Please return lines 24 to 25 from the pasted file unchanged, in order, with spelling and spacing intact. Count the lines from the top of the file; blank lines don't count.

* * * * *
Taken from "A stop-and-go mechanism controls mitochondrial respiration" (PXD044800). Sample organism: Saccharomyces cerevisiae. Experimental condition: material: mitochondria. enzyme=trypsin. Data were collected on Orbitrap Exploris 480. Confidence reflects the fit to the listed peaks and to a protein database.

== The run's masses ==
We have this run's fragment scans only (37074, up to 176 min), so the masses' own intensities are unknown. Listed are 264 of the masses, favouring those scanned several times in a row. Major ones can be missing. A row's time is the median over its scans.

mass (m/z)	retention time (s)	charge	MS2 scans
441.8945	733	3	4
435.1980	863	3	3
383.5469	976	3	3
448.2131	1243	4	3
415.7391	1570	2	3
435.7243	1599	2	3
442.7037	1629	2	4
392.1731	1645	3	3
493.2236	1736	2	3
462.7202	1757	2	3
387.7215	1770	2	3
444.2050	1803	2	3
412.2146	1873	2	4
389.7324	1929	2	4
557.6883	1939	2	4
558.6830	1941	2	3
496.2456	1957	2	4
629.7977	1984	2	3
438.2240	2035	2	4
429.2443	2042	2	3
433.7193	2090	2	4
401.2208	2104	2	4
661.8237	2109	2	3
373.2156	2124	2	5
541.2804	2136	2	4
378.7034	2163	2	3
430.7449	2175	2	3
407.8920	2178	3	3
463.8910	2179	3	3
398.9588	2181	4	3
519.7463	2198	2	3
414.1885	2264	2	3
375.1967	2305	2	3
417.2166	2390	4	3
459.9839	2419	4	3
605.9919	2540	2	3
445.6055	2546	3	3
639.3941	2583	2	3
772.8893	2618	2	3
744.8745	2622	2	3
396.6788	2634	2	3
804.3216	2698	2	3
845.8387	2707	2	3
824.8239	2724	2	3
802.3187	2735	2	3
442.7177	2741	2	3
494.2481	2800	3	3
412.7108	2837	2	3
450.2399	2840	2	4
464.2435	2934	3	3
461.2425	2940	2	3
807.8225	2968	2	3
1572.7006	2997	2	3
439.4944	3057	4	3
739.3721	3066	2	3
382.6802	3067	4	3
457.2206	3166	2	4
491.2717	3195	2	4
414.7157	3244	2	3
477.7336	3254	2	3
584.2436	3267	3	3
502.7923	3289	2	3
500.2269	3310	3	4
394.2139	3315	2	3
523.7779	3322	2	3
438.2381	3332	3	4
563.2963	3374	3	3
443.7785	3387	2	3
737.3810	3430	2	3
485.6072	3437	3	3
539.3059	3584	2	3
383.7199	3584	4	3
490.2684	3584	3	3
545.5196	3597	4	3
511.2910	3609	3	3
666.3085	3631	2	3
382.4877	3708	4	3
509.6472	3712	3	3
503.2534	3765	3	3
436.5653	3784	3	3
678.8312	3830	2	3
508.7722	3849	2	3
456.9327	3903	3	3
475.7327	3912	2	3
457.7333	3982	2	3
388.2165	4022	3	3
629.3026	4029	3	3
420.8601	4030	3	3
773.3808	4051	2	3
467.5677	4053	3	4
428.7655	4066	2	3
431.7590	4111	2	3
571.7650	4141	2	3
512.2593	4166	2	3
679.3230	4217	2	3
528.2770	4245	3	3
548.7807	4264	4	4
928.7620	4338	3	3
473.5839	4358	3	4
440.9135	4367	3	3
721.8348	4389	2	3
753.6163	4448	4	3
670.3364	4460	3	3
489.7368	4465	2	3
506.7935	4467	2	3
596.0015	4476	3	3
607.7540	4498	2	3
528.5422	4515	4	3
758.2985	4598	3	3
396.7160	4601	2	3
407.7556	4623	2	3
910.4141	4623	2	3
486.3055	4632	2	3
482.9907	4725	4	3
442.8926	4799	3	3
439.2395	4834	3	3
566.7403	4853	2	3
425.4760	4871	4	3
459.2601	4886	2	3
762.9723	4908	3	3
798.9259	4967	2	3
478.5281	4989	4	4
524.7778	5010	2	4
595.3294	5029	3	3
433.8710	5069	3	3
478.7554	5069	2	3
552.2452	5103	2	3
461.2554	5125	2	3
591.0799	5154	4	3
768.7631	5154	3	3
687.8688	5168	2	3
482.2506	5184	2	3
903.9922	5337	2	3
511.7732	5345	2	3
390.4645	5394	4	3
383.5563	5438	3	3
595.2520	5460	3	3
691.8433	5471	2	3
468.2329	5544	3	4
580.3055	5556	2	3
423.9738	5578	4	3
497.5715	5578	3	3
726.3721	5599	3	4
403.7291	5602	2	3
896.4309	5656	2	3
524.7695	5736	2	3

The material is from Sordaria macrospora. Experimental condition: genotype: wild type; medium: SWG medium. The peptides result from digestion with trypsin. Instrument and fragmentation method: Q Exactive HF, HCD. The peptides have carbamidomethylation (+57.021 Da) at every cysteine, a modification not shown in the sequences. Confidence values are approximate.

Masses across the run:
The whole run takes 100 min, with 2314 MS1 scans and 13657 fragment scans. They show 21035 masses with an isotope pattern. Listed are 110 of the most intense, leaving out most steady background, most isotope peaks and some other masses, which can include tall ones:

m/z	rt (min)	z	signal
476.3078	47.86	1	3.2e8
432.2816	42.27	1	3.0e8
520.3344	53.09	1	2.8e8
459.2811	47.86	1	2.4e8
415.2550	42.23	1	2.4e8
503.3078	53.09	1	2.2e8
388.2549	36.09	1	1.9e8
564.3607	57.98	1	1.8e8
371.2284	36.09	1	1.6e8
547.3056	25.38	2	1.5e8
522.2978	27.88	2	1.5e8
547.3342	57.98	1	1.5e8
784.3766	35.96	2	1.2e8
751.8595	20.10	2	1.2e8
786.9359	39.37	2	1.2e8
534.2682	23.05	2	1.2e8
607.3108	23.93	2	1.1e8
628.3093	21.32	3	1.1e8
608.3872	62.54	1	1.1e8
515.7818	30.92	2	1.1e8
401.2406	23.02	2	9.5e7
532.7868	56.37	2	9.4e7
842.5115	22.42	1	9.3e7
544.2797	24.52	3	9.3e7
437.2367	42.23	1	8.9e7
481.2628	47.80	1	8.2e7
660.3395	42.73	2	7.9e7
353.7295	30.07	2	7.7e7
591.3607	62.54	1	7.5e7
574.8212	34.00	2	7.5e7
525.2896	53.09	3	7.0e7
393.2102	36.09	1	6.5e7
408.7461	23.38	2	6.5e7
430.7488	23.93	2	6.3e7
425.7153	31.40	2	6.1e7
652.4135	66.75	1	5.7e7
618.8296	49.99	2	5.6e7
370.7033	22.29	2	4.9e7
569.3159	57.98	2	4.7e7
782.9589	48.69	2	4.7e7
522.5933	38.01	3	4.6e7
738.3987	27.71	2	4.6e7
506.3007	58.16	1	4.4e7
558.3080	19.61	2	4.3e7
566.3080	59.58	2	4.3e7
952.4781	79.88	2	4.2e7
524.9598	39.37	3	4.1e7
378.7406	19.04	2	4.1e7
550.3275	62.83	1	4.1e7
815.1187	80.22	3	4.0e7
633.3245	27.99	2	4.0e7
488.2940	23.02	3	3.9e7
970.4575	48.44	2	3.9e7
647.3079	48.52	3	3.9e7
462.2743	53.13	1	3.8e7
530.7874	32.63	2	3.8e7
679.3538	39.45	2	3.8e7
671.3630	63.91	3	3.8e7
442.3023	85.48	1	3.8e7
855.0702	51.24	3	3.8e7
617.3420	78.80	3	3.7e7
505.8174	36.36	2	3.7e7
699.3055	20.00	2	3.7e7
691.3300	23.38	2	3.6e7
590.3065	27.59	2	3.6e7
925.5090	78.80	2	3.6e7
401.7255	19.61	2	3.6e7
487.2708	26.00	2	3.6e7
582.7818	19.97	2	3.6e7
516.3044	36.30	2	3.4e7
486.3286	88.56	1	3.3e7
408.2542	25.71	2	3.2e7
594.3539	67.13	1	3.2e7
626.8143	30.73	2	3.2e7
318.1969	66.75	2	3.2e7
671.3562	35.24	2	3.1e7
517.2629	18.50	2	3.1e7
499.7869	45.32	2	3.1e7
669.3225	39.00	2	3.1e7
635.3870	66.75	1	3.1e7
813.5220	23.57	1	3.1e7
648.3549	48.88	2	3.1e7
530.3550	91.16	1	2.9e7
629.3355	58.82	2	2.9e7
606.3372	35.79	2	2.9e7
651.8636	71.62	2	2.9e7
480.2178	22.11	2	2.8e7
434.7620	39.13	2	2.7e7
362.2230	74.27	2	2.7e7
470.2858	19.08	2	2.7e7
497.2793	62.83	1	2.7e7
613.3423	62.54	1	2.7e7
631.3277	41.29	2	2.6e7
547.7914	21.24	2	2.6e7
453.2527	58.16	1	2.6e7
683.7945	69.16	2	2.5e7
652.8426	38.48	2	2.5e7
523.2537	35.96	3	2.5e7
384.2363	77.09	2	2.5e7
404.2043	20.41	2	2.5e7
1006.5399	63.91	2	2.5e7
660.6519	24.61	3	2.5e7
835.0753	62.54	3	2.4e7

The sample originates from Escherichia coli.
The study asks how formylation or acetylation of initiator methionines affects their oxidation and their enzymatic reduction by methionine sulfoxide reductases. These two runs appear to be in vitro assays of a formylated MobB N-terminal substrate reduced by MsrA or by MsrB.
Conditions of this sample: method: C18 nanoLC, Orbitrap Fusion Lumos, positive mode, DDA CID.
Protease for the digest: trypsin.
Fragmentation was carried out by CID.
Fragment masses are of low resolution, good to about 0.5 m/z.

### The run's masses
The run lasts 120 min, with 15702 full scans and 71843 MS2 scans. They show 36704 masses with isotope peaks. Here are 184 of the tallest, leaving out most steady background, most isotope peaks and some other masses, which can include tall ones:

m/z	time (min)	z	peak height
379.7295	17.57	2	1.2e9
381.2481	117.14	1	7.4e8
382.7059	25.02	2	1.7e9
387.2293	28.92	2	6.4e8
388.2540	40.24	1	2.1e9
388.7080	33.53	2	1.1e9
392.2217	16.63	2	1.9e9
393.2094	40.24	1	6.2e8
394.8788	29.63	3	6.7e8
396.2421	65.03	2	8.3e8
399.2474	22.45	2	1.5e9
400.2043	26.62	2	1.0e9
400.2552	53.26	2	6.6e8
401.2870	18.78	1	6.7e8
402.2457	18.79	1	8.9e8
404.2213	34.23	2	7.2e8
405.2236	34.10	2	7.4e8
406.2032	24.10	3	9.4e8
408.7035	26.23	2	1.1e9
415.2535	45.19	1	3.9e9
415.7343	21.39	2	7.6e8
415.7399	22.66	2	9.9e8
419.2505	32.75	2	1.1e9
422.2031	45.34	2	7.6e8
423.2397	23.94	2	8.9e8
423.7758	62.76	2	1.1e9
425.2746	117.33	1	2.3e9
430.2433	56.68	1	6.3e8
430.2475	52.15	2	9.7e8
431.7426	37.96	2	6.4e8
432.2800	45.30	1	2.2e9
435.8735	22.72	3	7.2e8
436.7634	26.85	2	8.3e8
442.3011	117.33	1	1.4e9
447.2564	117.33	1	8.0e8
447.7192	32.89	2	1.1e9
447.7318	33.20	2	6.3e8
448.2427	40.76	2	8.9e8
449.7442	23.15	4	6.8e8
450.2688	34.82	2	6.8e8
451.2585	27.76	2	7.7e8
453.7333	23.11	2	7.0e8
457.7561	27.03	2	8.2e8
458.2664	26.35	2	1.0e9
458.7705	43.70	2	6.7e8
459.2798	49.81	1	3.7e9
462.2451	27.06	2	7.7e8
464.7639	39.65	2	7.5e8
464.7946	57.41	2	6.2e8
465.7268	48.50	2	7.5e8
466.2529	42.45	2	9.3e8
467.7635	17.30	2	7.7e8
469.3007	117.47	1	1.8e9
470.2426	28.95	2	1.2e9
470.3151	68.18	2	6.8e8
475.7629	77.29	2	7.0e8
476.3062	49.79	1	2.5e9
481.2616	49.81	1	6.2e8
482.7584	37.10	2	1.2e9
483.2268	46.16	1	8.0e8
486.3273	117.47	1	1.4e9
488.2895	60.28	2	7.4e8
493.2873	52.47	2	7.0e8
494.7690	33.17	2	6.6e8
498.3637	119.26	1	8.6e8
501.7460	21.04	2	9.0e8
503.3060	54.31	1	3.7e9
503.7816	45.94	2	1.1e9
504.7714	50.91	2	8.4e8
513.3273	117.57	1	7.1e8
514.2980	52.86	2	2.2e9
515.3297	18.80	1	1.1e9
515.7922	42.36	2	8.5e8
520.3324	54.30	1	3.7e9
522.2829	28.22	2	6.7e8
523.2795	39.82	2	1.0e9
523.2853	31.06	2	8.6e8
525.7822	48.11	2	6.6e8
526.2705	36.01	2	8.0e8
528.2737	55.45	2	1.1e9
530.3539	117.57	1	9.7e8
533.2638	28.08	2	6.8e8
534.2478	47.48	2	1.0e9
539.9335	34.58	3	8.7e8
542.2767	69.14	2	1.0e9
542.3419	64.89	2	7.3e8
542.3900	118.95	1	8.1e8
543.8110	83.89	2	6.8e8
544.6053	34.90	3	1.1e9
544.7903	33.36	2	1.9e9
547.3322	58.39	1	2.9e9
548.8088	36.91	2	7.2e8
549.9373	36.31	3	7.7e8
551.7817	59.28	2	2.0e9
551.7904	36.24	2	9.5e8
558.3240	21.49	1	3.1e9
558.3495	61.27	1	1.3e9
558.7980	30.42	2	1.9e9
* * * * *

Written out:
429.2443	2042	2	3
433.7193	2090	2	4